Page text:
[ Back to EurekAlert! ] Public release date: 29-Jul-2008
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Contact: Liz Savage
elizabeth.savage@oxfordjournals.org
301-841-1287
Journal of the National Cancer Institute

Also in the July 29 JNCI

The Same Dose of Anthracycline Is Not Safe for Everyone

Not all patients can tolerate the currently recommended cumulative dose of epirubicin. New models can help physicians calculate the epirubicin dose associated with a 5 percent risk of cardiotoxicity for individual patients.

Oncologists frequently use anthracyclines, including epirubicin and doxorubicin, to treat breast cancer patients. However, the drugs cause lasting heart problems in a substantial number of patients. To limit the problem, current treatment guidelines suggest that patients receive no more than 900 mg/m2 epirubicin over the course of their cancer care.

In the current study, Marianne Ryberg, M.D., of the University of Copenhagen and colleagues followed 1,097 patients with metastatic breast cancer who were treated in a single hospital near Copenhagen between 1983 and 2003. The researchers assessed patients' risk factors for cardiotoxicity and corrected for the risk of death from all other competing causes of death, including cancer. (The studies that have previously concluded that the upper safe limit of epirubicin is 900 mg/m2 have not generally corrected for other causes of death.) Using these data, they calculated the maximum cumulative dose of epirubicin that is associated with a 5 percent risk of developing heart disease.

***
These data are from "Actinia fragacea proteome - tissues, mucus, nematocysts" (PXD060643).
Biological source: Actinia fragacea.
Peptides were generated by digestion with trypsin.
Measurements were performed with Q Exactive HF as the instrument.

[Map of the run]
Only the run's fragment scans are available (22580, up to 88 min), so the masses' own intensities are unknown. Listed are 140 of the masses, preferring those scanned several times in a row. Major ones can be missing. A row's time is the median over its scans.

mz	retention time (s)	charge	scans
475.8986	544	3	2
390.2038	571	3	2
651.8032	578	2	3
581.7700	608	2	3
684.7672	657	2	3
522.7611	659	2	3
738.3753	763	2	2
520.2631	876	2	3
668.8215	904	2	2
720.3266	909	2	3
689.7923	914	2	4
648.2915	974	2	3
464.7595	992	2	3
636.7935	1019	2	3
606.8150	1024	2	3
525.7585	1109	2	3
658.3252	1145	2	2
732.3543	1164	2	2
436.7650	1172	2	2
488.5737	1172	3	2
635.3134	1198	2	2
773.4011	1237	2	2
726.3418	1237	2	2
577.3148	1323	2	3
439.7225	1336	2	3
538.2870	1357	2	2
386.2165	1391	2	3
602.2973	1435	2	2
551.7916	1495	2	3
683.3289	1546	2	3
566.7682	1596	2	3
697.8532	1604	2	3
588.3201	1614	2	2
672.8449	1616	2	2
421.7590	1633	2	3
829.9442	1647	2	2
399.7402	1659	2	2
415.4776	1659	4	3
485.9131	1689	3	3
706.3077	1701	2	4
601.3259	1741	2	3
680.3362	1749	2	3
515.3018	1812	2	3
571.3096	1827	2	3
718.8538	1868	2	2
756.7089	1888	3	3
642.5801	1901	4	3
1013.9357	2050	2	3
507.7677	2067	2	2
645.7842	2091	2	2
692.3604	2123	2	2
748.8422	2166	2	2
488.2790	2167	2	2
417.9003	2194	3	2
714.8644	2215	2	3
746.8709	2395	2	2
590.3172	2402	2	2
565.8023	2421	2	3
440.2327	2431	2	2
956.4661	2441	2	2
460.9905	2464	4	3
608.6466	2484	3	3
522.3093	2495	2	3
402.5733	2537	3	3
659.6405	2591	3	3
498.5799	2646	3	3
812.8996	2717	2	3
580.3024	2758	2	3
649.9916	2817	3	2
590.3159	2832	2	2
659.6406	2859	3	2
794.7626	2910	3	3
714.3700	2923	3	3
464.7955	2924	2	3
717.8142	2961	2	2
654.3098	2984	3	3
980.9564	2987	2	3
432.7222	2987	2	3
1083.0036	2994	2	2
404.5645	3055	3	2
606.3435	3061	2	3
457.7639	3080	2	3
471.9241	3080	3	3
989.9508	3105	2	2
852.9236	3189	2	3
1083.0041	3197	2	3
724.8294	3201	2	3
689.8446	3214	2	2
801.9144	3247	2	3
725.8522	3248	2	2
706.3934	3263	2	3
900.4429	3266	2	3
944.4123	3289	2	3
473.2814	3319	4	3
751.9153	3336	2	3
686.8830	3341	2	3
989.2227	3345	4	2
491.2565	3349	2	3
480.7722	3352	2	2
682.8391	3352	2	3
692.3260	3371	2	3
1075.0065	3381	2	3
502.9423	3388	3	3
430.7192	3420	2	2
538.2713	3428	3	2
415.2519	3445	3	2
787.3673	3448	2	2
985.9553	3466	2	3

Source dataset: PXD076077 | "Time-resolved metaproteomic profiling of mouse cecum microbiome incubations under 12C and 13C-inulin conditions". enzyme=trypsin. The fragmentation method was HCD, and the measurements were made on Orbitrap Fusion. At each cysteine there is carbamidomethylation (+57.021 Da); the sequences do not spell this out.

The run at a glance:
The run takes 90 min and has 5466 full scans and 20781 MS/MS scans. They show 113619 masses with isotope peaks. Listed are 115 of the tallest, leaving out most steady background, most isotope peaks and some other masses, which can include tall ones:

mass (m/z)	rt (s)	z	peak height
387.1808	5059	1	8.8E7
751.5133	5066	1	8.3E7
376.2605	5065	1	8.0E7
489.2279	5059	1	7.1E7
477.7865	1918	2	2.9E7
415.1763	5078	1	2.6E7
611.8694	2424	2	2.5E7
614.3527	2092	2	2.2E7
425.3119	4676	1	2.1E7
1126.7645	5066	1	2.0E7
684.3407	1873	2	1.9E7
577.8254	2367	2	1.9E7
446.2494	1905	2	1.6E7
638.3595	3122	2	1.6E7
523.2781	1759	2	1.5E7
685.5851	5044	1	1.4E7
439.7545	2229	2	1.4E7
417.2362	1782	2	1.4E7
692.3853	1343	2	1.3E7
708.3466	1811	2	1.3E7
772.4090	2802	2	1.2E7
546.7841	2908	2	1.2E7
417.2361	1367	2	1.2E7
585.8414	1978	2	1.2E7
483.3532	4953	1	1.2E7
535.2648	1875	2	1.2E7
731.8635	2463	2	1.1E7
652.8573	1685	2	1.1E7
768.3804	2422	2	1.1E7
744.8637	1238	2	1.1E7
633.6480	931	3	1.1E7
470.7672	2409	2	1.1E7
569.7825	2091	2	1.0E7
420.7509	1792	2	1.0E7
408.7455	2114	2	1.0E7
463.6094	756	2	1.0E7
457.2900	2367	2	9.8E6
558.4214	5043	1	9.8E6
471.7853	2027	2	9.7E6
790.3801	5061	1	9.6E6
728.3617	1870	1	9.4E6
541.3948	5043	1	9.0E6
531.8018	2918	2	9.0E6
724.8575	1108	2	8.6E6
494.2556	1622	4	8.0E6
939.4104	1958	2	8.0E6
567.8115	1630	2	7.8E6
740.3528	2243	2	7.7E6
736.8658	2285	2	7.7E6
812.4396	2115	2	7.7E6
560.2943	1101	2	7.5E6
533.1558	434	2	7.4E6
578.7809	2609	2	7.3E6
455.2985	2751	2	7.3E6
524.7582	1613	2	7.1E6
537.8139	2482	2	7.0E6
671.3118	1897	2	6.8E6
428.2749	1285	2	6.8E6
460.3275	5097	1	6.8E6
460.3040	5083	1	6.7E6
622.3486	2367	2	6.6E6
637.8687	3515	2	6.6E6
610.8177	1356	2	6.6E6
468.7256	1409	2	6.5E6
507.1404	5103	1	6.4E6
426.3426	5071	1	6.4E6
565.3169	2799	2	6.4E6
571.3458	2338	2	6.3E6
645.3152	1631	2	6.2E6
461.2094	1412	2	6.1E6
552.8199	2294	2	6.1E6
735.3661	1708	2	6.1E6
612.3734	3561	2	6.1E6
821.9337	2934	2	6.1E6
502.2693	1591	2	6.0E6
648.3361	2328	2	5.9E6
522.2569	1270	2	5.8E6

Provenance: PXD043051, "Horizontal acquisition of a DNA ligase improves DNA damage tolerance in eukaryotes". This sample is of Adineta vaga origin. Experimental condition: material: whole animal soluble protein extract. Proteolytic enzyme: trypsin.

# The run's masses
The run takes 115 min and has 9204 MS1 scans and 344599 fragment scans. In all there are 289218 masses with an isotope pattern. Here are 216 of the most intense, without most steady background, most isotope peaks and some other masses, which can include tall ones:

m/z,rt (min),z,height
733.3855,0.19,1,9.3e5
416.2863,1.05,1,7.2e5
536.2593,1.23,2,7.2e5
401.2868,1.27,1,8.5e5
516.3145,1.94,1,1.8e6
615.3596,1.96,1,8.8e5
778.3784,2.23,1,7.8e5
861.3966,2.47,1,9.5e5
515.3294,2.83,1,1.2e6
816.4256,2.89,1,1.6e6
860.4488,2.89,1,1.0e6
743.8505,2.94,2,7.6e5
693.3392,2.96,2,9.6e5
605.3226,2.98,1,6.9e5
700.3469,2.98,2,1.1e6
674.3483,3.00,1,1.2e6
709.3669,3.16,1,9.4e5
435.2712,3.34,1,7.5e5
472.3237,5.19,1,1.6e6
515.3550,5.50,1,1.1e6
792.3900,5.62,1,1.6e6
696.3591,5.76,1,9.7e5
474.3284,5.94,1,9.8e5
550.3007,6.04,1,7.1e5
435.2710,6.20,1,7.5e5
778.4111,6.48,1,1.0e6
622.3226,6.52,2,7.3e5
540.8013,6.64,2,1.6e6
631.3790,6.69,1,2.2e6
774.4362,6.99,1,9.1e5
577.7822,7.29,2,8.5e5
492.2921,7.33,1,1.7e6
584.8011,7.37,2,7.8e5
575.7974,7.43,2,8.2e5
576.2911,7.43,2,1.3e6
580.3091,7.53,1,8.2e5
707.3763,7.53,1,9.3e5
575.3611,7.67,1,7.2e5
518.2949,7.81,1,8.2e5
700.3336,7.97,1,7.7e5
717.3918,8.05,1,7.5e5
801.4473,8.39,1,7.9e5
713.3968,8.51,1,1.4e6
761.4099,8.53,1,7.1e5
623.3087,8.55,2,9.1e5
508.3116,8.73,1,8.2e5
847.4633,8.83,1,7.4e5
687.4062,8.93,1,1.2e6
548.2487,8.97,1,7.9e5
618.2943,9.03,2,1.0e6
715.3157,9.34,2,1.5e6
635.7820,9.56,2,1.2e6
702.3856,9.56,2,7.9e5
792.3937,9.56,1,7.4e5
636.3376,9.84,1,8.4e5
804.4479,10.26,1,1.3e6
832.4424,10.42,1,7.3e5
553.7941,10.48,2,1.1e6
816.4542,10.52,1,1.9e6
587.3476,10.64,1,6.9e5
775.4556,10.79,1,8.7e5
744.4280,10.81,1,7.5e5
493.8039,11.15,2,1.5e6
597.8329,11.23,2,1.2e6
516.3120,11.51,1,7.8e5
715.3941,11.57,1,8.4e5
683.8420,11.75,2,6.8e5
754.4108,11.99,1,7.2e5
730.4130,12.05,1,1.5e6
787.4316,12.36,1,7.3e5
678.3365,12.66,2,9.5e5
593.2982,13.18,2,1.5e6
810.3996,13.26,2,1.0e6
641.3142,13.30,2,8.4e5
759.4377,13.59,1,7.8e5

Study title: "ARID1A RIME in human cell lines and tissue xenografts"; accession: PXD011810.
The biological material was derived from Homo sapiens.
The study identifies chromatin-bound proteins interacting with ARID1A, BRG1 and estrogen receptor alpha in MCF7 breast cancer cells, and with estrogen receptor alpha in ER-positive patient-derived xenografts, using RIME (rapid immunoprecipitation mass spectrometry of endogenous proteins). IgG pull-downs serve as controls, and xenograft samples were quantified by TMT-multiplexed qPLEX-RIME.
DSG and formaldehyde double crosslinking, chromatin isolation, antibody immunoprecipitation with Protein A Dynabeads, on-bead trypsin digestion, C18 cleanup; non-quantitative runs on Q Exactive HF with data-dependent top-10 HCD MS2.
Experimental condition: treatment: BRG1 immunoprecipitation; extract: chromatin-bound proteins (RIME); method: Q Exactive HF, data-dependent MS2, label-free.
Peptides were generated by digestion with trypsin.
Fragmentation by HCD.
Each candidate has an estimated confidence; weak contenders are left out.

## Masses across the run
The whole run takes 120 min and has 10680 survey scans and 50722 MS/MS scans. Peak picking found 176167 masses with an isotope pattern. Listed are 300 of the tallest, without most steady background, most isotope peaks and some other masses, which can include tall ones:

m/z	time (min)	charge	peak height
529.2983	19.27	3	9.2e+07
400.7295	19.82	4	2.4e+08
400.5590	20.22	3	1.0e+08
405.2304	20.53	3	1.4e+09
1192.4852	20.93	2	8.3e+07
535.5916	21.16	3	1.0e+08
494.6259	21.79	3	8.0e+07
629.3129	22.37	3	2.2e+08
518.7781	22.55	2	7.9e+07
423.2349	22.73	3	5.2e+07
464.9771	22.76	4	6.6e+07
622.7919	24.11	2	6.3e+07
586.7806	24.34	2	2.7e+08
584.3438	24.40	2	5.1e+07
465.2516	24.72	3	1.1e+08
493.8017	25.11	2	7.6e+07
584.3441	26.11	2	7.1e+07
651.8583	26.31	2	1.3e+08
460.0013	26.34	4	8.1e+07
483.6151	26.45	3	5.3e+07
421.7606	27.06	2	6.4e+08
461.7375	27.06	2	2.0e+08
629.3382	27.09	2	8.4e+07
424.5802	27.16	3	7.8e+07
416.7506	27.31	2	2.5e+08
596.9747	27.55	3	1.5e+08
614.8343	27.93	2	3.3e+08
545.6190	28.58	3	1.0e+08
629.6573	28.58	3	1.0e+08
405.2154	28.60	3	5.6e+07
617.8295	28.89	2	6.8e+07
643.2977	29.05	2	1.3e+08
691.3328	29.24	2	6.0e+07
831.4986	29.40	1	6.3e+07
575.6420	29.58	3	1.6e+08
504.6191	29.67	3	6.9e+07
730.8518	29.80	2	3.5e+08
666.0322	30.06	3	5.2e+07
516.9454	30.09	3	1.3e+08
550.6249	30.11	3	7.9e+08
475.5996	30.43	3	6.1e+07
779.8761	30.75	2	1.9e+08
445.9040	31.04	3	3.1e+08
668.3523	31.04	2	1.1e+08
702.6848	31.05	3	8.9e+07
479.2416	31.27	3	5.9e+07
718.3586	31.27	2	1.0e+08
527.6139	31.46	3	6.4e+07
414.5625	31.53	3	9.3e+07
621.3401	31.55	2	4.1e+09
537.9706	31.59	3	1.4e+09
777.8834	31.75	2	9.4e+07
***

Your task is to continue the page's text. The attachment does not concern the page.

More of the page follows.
Ryberg and colleagues found that patient age, predisposition to heart disease, previous chest irradiation, and prior hormonal cancer therapy were associated with an individual's risk of developing heart problems following epirubicin treatment. By contrast, the researchers found that treatment with less epirubicin, a higher tumor burden, prior chemotherapy, and older age of the patient were associated with an increased risk of death from other, non-cardiac, causes.